While it can be installed with pip (pip install idstools), if you just want to play around with it I suggest cloning the repo (git clone https://github.com/jasonish/idstools.py). You can then use the REPL or write test scripts from within the idstools.py directory without having to install the library (yeah, basic stuff for Python developers).

idstools does come with a few example programs that demonstrate unified2 file reading, namely, u2fast.py, u2tail.py and u2spewfoo.py (a simple clone of the Snort provided u2spewfoo).

Basic Unified2 File Reading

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from idstools import unified2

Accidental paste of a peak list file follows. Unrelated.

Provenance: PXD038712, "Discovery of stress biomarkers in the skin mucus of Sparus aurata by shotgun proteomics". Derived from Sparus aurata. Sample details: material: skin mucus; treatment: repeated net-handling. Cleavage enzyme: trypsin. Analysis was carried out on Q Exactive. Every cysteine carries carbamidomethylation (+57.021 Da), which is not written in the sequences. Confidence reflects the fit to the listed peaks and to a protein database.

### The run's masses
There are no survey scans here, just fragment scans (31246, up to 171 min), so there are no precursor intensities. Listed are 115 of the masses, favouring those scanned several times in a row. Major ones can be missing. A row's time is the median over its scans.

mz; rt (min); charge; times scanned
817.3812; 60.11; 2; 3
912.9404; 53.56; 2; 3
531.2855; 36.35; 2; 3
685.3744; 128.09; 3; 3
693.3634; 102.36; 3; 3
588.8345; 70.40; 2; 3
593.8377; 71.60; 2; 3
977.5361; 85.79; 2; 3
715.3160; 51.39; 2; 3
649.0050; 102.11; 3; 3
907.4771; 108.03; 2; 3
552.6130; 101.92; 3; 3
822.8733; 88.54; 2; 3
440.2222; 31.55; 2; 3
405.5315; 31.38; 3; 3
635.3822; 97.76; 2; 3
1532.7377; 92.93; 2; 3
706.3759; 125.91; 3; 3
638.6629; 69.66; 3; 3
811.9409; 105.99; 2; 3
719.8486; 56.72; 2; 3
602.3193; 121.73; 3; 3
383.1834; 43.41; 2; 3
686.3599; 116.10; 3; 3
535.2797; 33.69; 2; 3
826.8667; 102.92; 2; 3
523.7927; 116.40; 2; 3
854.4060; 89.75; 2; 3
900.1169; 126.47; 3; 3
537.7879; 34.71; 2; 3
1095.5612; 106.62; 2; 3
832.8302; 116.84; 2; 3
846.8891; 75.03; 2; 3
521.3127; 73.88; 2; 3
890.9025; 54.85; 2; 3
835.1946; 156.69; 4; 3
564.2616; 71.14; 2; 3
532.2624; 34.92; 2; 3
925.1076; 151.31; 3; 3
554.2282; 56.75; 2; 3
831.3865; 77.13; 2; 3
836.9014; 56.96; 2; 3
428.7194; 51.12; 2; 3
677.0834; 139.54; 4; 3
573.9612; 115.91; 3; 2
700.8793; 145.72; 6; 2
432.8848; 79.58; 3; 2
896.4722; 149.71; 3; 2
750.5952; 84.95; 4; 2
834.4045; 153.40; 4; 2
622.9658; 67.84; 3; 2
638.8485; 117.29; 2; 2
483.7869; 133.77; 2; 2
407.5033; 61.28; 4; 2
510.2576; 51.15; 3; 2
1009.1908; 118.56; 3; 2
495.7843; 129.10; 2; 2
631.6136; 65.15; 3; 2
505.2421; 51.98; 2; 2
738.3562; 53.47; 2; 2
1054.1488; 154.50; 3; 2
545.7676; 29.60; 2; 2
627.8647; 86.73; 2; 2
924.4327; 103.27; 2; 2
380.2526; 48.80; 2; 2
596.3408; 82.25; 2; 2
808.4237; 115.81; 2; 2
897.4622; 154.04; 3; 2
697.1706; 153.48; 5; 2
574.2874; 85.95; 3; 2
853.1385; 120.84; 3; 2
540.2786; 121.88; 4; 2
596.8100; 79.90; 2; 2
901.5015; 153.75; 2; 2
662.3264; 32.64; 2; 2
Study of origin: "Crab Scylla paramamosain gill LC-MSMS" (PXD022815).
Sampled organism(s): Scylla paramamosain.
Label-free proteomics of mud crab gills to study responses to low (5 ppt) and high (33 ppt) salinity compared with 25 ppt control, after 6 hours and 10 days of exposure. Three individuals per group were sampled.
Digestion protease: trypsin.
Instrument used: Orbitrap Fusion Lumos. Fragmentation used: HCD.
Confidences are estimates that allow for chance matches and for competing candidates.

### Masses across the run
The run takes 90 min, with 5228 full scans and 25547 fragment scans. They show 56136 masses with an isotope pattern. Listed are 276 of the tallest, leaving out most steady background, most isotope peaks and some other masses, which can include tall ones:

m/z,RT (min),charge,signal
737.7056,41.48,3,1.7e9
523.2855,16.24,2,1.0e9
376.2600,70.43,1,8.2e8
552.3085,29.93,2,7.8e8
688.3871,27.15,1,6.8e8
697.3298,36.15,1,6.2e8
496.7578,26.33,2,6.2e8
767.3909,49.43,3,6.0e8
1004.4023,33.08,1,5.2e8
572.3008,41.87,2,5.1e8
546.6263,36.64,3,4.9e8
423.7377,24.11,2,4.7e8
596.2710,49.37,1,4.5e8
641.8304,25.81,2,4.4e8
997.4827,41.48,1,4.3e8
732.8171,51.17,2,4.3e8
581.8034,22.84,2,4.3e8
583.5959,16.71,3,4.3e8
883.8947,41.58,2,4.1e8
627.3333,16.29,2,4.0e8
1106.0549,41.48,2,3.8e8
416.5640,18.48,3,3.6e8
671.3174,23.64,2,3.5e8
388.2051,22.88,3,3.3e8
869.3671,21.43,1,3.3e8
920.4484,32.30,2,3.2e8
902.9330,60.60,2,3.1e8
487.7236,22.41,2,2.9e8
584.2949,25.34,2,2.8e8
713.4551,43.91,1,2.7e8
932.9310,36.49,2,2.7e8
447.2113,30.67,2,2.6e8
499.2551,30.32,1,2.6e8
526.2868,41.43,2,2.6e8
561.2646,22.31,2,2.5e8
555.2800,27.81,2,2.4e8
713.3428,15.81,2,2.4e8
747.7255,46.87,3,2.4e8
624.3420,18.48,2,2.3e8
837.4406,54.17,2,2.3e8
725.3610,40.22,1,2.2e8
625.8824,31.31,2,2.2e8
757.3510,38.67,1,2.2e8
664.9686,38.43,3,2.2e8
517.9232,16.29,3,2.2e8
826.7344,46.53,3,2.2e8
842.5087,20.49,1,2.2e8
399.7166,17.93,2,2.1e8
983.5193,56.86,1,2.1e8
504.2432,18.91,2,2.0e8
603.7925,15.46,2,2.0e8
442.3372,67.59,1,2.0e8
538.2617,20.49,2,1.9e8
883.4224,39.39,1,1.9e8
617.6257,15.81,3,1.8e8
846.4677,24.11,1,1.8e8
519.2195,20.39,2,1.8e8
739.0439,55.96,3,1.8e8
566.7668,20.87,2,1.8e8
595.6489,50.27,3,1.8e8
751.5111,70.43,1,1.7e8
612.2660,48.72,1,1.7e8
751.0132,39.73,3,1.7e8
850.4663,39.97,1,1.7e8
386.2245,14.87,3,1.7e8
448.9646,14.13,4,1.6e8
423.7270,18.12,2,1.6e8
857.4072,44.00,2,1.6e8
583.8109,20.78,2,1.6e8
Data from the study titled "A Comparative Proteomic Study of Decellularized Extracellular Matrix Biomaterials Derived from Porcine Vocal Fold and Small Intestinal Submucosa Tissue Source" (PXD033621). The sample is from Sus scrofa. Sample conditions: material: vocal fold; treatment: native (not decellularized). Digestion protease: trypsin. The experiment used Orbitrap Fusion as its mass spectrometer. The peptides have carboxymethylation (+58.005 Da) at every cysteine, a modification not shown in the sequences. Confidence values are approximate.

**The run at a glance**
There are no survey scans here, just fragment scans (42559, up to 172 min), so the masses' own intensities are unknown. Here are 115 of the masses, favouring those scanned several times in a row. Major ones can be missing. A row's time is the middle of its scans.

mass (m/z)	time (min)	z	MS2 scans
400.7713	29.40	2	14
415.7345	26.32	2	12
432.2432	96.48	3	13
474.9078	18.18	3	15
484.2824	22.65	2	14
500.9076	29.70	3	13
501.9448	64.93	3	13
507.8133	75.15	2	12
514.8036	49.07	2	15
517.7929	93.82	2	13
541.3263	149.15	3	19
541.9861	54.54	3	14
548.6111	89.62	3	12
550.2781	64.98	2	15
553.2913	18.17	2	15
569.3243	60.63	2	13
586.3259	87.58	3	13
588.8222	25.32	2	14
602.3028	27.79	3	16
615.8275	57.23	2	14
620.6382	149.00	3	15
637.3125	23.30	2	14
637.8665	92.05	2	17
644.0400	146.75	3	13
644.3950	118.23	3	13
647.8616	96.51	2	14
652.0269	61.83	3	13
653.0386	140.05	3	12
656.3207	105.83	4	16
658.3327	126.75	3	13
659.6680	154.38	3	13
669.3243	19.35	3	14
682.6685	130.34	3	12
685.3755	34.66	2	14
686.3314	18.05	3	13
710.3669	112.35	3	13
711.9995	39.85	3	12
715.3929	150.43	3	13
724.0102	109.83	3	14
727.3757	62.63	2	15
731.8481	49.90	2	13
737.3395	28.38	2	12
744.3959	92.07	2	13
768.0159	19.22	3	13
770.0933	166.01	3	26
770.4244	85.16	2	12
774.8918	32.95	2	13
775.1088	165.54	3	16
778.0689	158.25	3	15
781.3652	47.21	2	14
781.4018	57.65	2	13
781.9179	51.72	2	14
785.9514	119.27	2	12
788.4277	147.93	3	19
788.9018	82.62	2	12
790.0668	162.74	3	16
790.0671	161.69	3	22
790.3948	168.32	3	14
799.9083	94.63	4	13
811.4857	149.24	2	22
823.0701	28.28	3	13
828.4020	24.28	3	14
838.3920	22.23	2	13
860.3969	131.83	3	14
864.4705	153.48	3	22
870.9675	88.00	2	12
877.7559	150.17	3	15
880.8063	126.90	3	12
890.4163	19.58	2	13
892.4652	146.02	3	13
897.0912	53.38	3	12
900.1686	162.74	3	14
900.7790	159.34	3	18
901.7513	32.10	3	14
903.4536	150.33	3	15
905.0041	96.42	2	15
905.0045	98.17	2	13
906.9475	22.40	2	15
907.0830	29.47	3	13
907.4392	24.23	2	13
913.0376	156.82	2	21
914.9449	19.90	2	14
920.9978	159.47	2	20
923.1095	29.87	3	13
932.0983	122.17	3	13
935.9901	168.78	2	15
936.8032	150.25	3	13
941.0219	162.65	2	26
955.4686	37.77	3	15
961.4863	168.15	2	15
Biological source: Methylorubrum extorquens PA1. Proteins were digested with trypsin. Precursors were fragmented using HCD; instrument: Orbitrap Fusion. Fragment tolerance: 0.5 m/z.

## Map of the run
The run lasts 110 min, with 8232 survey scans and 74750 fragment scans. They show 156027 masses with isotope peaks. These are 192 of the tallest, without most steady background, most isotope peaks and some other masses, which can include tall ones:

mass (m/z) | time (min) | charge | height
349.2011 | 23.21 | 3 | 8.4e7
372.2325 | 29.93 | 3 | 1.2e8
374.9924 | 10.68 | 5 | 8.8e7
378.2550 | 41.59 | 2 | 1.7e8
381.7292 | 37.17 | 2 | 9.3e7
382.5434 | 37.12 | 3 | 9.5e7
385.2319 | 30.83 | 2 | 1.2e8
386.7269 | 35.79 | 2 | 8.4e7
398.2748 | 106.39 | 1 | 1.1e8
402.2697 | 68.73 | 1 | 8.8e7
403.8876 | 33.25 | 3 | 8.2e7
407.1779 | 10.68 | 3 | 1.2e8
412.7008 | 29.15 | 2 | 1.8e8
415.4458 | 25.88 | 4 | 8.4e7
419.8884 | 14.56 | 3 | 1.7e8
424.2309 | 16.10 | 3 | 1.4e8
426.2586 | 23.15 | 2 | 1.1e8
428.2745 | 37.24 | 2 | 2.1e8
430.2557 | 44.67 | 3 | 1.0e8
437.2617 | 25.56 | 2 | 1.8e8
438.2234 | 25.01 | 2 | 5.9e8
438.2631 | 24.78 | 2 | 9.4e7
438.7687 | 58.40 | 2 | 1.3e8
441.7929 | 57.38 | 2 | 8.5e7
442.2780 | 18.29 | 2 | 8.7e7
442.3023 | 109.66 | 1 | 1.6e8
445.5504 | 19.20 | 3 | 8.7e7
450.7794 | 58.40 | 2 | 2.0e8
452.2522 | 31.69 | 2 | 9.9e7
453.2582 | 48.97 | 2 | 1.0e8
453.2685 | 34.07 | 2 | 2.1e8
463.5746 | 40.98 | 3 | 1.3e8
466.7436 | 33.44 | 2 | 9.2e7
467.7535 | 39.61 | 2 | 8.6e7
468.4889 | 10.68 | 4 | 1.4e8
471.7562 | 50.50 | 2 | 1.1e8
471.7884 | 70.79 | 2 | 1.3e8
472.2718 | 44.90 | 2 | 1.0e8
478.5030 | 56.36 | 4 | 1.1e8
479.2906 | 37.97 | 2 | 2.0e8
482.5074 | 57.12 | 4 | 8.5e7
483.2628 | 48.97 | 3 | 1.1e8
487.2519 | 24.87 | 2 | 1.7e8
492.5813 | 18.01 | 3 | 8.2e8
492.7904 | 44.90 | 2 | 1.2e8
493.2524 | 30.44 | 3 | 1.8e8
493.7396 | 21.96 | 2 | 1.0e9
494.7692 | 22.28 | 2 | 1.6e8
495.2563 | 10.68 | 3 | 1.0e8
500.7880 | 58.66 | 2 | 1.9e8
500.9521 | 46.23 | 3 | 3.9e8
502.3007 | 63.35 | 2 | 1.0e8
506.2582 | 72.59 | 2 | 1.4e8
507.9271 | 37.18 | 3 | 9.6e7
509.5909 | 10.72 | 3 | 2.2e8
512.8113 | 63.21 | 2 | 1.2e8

reader = unified2.FileEventReader("tests/merged.log")
for event in reader:
print("Event:n%s" % str(event))

This few lines of code will iterate through each record in the specified unified2 log files, aggregate the records into events and return each event as a dict.

If straight up record is reading is more what you are after then check out unified2.FileRecordReader, or the lower level unified2.read_record function.

Each event is represented as a dict containing the fields of a unified2 event record, with the associated packets represented as a list in event["packets"] and extra data records represented as a list in event["extra-data"].

Resolving Event Message and Classification Names

To make event reading just a little more useful, code to map signature and classifications IDs to descriptions is provided.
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from idstools import maps

# Create and populate the signature message map.
sigmap = maps.MsgMap()
sigmap.load_genmsg_file("gen-msg.map")
sigmap.load_sidmsg_file("sid-msg.map")